Too much humidity?

Discussion in 'Incubating & Hatching Eggs' started by aarissilkiesmooth, Jan 8, 2012.

  1. aarissilkiesmooth

    aarissilkiesmooth Out Of The Brooder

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    Hello out there, my first post, hope some one of more knowledge can help me with some answers to only my second attempt at hatcing. Put a clutch of eggs in the bator Friday Dec. 30. Had to leave town for 3 days, would of been days 3-6. Came home to humidity at about 70%. Temp never went below 99.1 nor above 100.0 yet it would appear humidity was in the upper 60's to 70%. Got it down immediately but now at day 9, candling shows these eggs, which were shipped, likely have zero chicks growing. Can that high of humidity that early in the hatch kill the eggs?
     
  2. ChickenPrnces

    ChickenPrnces Chillin' With My Peeps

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    From what I understand that high of humidity before lockdown will drown those eggs! I'm sorry! [​IMG]
     
  3. Mahonri

    Mahonri Urban Desert Chicken Enthusiast Premium Member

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    I'd keep them in the bator and candle again on day 18. You never know... but I'd be certain that the humidity until then didn't go above 30%.

    I did real well on my last hatch.

    Started with 28 eggs in the bator.. (had some stacked eggs) At lockdown I had 18 and hatched 17 so not bad....
    Days 1-18, 33% humidity. Days 19-Hatch, 70% humidity. It worked.
     
  4. it should not have...not that early. if they are candling bad , then they were probably no good to begin with.
     
    Last edited: Jan 9, 2012
  5. I set mine exactly as mahonri does. But I still think that a brief period of high humidity at days 3-6 should not have effected them
     
    Last edited: Jan 9, 2012
  6. aarissilkiesmooth

    aarissilkiesmooth Out Of The Brooder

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    Nov 13, 2011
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    Thanks for all the input. It's amazing how much info's out there. First thing I read was 60-65% first 18 days, then up to 85% last 3. Near end of my first clutch I read 50-55% first then up to 70%. I had 5 of 15 grow but lost 4 of them about day 20 based off of dead embryos. This is first I've heard of H. down as low as the low 30's. Gonna drop it down tonight and see what they look like round day 18. Thank you all again.
     
  7. TucsonAZ

    TucsonAZ Out Of The Brooder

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    Oct 15, 2011
    I don't pay much attention to the humidity the first 18 days, I just checked on mine though as I have some in the incubator and some in the hatcher. The ones in the incubator are at 20% (I live in Arizona), I will add some water which should kick them up to about 30% but I don't keep a very close eye on it as the water is gone within a day or two anyway. In the hatcher they're at 75% but 4 of them just hatched, I think they were at 70% before any of them hatched.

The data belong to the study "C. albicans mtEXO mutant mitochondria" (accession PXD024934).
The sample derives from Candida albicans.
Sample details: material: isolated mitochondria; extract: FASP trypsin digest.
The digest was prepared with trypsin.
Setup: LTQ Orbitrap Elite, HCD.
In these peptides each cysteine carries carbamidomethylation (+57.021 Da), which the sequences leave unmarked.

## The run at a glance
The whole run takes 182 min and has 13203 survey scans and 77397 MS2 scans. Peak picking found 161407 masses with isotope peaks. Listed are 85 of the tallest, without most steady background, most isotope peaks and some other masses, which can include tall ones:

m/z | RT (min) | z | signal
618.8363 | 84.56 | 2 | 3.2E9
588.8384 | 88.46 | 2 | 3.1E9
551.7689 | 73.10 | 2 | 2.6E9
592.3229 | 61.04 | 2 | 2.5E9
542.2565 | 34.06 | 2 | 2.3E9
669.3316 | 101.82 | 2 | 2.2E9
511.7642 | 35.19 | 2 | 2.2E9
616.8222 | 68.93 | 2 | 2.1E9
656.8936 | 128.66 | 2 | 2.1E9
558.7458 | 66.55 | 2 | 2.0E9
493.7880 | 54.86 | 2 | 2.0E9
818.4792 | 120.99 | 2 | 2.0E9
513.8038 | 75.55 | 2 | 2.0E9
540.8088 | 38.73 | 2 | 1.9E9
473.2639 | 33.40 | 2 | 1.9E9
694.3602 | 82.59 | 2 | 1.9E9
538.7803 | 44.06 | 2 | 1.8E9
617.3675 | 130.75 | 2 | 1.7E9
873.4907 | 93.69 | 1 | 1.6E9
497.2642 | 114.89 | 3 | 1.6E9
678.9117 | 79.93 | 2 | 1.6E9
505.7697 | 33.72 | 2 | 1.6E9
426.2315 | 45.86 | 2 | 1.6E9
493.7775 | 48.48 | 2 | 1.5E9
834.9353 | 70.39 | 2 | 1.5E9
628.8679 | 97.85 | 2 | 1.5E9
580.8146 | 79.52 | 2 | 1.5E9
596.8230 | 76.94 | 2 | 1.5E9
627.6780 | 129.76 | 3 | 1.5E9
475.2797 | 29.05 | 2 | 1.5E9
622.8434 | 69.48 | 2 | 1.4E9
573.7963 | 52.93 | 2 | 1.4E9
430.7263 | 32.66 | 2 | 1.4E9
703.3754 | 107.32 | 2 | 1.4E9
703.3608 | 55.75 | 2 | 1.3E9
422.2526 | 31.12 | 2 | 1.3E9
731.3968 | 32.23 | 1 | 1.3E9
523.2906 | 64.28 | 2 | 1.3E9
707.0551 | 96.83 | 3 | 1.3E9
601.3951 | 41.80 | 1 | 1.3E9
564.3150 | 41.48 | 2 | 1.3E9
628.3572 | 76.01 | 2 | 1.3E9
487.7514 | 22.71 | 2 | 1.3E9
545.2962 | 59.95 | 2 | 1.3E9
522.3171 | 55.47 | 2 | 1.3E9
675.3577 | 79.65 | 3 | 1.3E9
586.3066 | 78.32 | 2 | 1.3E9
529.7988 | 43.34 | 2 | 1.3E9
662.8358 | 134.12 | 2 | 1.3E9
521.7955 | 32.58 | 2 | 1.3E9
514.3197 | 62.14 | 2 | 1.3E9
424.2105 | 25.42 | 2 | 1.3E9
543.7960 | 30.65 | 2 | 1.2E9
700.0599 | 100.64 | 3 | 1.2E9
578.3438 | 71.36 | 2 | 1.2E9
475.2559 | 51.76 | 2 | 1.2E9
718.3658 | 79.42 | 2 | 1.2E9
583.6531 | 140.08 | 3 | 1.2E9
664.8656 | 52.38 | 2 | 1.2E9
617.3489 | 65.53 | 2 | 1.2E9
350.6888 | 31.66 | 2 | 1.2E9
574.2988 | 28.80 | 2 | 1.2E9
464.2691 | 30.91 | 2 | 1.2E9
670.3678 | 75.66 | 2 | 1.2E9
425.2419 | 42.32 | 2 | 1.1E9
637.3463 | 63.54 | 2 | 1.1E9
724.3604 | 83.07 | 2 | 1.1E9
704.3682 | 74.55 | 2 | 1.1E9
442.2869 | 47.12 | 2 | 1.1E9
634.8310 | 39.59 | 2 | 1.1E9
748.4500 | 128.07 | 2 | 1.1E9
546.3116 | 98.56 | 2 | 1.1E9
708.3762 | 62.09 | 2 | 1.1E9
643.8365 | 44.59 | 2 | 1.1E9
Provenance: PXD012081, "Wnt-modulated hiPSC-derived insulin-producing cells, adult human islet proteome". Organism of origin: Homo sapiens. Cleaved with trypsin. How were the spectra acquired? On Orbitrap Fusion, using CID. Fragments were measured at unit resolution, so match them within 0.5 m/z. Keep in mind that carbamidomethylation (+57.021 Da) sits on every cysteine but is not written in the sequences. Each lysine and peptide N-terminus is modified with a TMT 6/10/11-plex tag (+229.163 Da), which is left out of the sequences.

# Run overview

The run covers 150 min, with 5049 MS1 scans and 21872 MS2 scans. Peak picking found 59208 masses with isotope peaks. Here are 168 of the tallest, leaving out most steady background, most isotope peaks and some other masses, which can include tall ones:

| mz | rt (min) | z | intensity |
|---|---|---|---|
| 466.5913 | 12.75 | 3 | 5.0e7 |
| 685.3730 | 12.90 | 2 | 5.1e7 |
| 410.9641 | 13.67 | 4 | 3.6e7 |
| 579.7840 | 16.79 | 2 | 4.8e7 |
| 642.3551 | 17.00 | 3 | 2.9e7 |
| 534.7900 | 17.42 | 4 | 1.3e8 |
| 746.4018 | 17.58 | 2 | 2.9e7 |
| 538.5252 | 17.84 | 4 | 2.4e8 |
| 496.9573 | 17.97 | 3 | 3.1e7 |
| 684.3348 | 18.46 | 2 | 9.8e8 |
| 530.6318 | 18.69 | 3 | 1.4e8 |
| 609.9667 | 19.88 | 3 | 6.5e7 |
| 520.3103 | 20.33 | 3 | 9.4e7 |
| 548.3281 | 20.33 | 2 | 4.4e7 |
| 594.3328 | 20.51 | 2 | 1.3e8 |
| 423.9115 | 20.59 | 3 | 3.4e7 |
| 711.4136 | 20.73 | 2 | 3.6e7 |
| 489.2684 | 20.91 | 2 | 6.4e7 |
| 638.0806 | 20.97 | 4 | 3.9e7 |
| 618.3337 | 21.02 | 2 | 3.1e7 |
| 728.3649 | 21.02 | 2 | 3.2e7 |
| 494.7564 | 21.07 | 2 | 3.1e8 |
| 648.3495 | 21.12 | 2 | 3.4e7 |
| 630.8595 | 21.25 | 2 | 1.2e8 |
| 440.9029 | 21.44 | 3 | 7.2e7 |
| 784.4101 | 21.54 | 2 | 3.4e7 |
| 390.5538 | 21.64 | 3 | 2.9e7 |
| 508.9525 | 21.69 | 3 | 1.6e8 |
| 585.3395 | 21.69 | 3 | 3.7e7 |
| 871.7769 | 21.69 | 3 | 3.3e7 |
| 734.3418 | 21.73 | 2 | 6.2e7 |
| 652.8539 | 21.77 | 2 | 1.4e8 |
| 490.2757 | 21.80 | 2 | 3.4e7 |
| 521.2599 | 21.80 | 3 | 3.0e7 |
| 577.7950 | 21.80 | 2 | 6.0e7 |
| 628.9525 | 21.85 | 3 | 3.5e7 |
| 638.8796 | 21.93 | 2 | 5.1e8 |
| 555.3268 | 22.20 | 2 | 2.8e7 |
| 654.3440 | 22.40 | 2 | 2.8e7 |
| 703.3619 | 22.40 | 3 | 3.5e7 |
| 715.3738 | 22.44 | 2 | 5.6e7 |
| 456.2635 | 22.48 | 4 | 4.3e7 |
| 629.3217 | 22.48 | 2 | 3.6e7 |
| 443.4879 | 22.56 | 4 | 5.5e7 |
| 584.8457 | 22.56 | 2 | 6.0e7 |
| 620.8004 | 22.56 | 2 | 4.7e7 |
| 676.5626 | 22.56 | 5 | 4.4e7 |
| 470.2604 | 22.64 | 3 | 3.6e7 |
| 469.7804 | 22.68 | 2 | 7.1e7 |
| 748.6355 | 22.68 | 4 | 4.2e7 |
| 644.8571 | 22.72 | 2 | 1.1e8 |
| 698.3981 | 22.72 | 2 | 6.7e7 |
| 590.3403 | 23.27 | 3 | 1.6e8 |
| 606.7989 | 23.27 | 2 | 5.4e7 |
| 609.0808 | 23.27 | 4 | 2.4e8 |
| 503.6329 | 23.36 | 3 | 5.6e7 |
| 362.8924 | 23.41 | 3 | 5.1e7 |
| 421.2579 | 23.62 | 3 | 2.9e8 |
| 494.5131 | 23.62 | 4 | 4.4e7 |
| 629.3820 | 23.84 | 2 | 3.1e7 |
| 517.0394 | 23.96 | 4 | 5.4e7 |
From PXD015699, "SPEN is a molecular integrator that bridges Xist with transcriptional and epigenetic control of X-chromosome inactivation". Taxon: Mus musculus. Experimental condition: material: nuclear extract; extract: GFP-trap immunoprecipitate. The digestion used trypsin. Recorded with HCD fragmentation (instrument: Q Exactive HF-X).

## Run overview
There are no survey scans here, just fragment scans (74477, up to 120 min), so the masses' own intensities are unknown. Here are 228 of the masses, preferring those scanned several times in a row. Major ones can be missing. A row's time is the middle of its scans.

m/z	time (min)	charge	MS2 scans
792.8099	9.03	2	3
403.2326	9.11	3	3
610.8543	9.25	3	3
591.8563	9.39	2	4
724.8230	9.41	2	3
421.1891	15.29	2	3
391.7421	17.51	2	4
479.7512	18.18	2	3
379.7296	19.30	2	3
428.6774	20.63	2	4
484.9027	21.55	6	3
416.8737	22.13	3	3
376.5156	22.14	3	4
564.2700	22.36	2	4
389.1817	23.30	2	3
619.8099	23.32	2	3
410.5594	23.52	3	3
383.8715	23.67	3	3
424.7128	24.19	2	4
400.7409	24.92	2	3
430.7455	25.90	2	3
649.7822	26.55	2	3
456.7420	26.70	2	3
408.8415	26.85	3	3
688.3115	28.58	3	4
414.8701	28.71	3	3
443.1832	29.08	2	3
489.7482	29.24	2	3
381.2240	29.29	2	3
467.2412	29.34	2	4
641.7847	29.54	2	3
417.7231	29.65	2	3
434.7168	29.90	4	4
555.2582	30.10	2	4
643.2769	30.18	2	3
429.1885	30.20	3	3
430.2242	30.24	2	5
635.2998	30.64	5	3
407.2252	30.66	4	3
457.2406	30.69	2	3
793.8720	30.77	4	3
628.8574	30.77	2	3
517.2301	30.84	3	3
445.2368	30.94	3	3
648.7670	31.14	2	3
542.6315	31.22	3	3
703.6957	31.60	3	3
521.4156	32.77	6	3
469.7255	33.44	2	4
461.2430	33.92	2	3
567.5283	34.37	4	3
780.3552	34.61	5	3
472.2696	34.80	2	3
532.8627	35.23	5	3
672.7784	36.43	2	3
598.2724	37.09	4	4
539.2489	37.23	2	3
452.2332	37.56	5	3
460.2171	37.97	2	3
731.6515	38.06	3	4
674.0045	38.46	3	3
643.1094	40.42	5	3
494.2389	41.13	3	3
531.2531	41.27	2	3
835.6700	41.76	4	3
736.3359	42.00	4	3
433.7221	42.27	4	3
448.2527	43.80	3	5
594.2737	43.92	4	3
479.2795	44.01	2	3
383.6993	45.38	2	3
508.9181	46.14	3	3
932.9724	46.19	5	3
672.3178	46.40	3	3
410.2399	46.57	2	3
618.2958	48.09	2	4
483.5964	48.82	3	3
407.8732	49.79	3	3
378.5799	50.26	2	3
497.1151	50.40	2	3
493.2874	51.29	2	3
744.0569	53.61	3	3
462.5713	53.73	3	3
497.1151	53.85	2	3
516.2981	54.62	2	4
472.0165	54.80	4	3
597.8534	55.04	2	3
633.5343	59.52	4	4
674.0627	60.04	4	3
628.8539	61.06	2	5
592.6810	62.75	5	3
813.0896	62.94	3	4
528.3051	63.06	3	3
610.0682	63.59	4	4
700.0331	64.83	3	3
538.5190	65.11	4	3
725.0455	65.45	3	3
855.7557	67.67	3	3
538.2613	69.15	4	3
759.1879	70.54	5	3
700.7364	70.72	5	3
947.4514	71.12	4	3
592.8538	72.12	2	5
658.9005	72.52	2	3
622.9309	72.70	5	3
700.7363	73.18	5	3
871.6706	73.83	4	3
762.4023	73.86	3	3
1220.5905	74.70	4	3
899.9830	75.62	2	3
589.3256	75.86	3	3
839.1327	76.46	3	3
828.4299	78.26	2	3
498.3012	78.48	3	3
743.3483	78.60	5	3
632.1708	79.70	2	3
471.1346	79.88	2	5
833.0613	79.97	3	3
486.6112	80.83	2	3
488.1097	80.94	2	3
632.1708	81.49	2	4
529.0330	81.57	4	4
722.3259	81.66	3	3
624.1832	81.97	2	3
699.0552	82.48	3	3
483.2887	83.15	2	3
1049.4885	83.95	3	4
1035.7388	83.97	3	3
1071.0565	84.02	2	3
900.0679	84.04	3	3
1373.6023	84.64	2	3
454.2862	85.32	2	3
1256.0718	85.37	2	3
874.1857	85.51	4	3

8. Gypsy07

    Gypsy07 Chillin' With My Peeps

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    Quote:Just found this thread after commenting on your other one. 50-55% for the first 18 days would be too high for most people. There is no one correct figure for humidity as different people's eggs humidity requirements will vary depending on type of bator, local climate and siome other things too. A good place to start is with humidity between 30-45%, as between these two figures is where the majority of people will get success.

    As for your embryos, 70% humidity for a couple of days early on in the incubation shouldn't do them any harm at all. Humidity isn't like temp where you have to keep it steady and high temp can kill an embryo. What's important with humidity is the end moisture/weight loss, and as long as you get your eggs to day 18 with the correct moisture loss, it's not too bad if that loss wasn't constant. like, if you have a too-high humidiy for a few days you just compensate by dropping it down lower for another few days, and that should even things out by day 18...
     
  9. ffachick55

    ffachick55 Out Of The Brooder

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    I don't have a humidity measurer, but I know humidity needs to go up at day 18. I put my eggs on "lockdown" since my eggs are due Friday, and I also added moist cloths into the incubator to make it more humid. There are small water puddles in the lid inside the incubator, and I want to know if that's too much humidity! Thank you!
     
  10. Tumbleweed Farm

    Tumbleweed Farm Chillin' With My Peeps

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    I am not positive but I think your humidity is too high. What kind of incubator? I would take the wet cloths out. When I first started incubating I did too high of humidity at lockdown and drowned some. I'm very cautious of too high humidity now and have never had a shrink wrap. Try to get a humidity reader--I stick at about 65% at lockdown.
     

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